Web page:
Strikes in the global South show peoples asserting their rights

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Amid rising inequality worldwide and the continued dominance of neoliberal policy norms that infringe on workers’ rights, various workers’ actions and people’s assertions sparked in the global South. 

Against the legacies of neoliberalism in Latin America

Union-led general strikes marked Argentina in 2018 as President Macri and the International Monetary Fund (IMF) sealed a USD 57 billion loan,[i] amid a devaluing currency. With loan conditionalities leading to cuts in social spending and boosted debt payments, Argentine protesters opposed the IMF loan and its neoliberal policy conditions, and asserted the need for higher wages.[ii]

In the city of Matamoros in Mexico, near the US-Mexico border, 25,000 workers in maquiladoras held a strike in January 2019, halting operations in 41[iii] of the estimated 115 such factories in the city.[iv] The unionised workers that manufacture automobile and electronic parts, medical equipment, among others, demanded a 20% wage hike and a bonus of more than USD 1,600.[v][vi] The North American Free Trade Agreement (NAFTA) is said to have contributed to the growth of the maquiladoras,[vii] which are “foreign-owned, controlled or subcontracted manufacturing plants that process or assemble imported components for export.”[viii]

Resistance in Africa

In the North African country of Tunisia, amid IMF advice against increasing the wages of more than 600,000 public sector workers, the Tunisian General Labour Union sparked a general strike in January 2019. Thousands participated in the strike that also called for the end to the government of Prime Minister Youssef Chahed,[ix] continuing protests in 2018 against the state-imposed austerity in the middle of an economic crisis.[x]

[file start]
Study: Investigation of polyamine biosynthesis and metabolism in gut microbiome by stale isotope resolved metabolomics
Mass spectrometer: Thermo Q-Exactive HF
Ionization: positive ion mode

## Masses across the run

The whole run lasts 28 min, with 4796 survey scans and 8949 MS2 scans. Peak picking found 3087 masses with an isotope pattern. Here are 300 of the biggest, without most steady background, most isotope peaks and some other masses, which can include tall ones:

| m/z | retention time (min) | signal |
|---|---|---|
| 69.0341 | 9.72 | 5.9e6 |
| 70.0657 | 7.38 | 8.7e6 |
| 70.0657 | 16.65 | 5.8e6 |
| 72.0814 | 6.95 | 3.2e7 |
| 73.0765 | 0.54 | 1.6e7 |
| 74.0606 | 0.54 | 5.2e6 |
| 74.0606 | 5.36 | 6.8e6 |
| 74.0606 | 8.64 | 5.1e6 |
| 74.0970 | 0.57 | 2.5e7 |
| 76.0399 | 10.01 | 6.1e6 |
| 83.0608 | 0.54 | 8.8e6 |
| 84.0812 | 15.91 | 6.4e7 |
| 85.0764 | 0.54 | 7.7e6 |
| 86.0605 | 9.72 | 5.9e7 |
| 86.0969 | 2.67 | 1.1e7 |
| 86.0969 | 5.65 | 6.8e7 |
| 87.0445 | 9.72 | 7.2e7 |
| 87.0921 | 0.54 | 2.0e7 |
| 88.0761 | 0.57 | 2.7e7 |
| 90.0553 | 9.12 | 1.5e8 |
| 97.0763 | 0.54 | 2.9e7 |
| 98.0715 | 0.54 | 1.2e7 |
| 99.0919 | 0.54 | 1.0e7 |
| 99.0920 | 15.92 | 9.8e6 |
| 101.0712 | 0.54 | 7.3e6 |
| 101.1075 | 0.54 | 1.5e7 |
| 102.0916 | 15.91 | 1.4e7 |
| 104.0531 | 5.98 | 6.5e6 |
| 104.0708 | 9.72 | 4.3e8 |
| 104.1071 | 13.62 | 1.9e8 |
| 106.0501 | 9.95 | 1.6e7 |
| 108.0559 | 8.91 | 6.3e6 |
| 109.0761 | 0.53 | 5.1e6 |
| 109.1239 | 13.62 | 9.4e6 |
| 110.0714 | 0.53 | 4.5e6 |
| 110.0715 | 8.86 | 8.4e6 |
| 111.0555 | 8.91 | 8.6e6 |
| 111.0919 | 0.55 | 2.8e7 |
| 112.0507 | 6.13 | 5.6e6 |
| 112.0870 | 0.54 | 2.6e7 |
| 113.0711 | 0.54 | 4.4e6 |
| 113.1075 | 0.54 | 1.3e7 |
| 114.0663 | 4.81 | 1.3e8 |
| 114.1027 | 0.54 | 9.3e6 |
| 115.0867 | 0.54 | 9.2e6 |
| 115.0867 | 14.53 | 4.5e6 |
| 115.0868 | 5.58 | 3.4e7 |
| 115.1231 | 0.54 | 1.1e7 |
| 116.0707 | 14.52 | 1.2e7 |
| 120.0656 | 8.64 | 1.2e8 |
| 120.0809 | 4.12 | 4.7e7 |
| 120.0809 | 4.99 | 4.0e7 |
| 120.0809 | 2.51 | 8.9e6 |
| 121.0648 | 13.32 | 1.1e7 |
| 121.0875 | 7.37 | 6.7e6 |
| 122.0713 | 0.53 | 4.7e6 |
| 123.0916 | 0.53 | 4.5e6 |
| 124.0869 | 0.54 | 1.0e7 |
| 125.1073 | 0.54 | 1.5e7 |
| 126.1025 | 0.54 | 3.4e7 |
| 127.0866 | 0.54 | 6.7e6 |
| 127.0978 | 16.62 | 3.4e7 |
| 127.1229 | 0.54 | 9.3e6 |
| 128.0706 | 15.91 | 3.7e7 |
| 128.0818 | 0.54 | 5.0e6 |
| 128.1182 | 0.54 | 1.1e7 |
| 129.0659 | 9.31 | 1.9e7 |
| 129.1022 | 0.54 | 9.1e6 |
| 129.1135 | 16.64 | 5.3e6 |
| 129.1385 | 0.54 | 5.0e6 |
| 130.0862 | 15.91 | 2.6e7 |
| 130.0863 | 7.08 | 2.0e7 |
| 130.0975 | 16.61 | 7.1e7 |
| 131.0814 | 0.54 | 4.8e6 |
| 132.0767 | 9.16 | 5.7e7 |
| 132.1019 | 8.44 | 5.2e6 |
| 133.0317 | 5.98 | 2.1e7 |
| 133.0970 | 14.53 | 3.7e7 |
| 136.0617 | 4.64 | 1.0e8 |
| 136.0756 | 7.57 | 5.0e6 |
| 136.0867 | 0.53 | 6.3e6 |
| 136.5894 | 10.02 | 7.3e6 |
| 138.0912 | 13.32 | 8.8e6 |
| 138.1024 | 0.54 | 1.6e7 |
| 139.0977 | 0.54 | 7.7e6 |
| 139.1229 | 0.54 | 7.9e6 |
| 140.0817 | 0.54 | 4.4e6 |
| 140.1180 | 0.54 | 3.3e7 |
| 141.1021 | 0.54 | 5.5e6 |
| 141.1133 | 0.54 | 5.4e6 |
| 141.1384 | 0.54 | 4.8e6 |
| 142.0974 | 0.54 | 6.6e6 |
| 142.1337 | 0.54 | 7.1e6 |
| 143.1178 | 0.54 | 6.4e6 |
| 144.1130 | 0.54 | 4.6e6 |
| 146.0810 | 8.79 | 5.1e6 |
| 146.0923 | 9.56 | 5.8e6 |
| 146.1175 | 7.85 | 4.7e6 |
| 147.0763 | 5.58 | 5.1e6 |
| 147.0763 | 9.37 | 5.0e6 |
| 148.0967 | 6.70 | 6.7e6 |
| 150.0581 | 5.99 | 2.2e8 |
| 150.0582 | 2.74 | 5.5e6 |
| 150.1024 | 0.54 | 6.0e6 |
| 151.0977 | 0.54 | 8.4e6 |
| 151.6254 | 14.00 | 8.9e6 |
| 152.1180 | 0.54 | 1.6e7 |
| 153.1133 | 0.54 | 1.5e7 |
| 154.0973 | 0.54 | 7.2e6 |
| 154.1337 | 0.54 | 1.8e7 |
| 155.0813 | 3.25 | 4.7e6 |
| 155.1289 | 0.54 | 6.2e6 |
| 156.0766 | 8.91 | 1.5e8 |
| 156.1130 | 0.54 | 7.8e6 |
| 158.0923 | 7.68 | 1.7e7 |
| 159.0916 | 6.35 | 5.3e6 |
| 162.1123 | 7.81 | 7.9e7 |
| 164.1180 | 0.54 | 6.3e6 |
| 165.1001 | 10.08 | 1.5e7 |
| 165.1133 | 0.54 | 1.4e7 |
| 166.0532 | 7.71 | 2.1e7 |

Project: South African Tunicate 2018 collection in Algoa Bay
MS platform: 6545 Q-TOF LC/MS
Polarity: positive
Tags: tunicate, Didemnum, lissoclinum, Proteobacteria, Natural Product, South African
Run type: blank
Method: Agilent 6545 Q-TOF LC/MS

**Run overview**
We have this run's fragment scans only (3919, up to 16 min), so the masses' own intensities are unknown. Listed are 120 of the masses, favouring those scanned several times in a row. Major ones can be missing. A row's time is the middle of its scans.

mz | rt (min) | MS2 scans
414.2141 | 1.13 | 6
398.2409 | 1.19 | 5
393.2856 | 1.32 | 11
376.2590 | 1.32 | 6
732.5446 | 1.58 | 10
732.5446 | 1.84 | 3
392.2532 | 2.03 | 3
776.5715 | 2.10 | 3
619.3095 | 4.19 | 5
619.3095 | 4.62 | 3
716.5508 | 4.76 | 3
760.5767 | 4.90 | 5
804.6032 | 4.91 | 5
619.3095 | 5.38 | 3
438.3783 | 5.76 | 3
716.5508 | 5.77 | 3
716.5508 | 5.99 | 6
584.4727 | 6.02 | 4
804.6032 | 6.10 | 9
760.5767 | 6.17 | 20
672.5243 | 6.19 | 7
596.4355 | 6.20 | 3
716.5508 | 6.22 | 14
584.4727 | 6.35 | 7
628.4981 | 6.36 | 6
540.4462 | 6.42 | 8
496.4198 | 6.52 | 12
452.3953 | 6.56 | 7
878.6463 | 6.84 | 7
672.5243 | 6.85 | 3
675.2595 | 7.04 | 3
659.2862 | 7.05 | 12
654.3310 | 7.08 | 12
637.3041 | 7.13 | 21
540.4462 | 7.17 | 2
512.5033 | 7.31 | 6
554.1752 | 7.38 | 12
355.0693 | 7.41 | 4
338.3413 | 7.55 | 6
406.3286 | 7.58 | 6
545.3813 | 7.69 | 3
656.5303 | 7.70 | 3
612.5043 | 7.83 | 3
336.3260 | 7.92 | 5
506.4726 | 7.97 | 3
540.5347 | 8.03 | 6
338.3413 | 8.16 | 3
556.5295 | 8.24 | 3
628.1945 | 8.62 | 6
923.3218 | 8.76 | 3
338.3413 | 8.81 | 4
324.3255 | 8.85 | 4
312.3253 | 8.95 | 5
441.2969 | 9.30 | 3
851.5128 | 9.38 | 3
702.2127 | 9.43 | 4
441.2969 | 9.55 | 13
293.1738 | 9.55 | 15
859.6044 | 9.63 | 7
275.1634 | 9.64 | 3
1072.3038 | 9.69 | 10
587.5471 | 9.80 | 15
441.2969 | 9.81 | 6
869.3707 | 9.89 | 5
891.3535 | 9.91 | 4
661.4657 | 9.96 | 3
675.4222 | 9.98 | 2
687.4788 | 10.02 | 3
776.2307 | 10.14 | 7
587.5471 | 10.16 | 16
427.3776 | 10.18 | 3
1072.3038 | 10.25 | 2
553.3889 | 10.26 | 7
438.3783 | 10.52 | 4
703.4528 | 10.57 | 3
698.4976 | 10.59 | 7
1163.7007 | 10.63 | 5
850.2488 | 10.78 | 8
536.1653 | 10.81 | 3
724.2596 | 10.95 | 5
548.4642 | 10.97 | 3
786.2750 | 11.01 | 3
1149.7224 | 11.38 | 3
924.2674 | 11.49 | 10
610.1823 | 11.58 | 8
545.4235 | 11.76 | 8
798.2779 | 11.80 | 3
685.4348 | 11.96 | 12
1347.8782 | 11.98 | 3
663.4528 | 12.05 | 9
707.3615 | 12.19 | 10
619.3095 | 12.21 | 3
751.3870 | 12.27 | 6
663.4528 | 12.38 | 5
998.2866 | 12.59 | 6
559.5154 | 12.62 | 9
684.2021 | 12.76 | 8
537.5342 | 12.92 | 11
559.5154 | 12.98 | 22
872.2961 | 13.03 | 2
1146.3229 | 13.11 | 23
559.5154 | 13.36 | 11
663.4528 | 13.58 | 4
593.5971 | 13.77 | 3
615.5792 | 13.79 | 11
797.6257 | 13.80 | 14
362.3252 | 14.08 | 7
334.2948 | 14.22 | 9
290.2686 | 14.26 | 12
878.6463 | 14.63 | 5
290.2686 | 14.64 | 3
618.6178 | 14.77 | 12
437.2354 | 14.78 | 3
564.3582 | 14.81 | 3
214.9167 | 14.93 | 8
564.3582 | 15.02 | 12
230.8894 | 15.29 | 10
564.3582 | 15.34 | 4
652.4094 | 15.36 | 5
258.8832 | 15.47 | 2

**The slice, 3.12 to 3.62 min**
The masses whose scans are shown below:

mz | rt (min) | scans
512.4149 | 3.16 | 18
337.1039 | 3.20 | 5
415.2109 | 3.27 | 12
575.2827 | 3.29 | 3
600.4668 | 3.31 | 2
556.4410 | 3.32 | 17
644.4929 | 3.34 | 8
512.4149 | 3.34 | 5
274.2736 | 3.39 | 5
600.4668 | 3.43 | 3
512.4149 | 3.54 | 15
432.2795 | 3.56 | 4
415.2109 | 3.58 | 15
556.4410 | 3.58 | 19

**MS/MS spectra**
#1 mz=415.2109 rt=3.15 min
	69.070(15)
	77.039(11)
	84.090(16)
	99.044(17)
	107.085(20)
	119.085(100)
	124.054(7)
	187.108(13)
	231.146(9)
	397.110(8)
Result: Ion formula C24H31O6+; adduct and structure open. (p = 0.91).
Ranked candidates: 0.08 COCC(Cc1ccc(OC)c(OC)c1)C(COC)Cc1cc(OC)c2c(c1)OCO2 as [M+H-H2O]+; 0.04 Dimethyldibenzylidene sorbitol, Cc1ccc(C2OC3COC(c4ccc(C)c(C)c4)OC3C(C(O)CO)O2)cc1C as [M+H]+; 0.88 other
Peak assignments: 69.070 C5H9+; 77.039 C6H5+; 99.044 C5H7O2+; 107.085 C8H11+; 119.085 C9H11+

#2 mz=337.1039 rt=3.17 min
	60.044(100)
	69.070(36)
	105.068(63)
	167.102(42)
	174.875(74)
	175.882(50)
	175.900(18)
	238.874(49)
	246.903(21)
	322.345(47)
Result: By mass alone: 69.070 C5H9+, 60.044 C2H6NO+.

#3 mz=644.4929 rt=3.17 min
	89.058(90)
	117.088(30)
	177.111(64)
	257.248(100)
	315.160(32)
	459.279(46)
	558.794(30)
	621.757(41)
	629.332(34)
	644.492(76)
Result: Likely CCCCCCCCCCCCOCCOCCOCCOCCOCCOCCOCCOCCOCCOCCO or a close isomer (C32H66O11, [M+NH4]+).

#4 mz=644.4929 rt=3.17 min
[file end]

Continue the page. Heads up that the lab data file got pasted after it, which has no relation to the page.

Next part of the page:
Meanwhile, an estimated 12,500 miners of platinum at the South African mining company Sibanye-Stillwater stopped work in January 2019,[xi] in solidarity with gold miners who launched a strike over wages against the same corporation in November 2018.[xii] In Zimbabwe, state repression and violence marred a January 2019 nationwide strike against price increases and the government’s inability to address the prevailing economic situation.[xiii]

Waves of workers’ actions in the Asia-Pacific

An estimated 50,000 garment workers[xiv] in Bangladesh faced police repression of their protests, after launching a strike over wage issues. With the strike lasting more than two weeks, garment workers called the resulting USD 0.25 wage increase “unjust.” A large part of the country’s export incomes supposedly come from its clothing production for transnational companies such as Walmart.[xv] This is said to have reached USD 30 billion in 2018.[xvi]

In India, an estimated 150 million workers participated in a two-day strike in light of Prime Minister Modi’s anti-labour policies. Described as a “historic event,”[xvii] this follows last year’s big mobilisations of farmers and indigenous peoples in the Kisan Long March, and amidst the continuing national liberation movement in the Indian countryside.

In the Philippines, where a so-called “wave of worker activism” has been observed,[xviii] various workers’ actions have emerged in 2018, amid the continuation of the longest-running armed revolutionary struggle in the region. This includes the ongoing struggle of the Nagkahiusang Mamumuo sa Suyapa Farms union of banana plantation workers at Sumifru Corporation, asserting rights to regular employment and against repression under military rule in Southern Philippines.[xix] The Sumitomo Corporation, the Japan-based transnational corporation and conglomerate owning Sumifru, is 85th among the biggest non-financial corporations in the world, ranked by foreign assets, according to UN Conference on Trade and Development data.[xx]

Workers and social transformation

Workers’ political and economic rights remain under attack as struggles for wages and larger claims to people’s sovereignty start to resound in some parts of the global South. A 2018 International Trade Union Confederation report points to how 54 of 142 countries obstruct workers’ free speech and assembly. Sixty-five percent of the same number of countries excludes some workers’ groups from labour law, while 87% have at some point violated the right to strike. Eighty-one percent deny at least some workers’ collective bargaining rights. [xxi]

Workers, together with other toiling sectors, are important actors in today’s world marked by rising inequality.  Strikes and other forms of collective assertions are essential means through which workers and toiling sectors assert their political, social and economic rights. Workers defence and assertions of their rights are steps forward in their huge role in larger processes of social transformation towards democratically-owned development in the global South. ###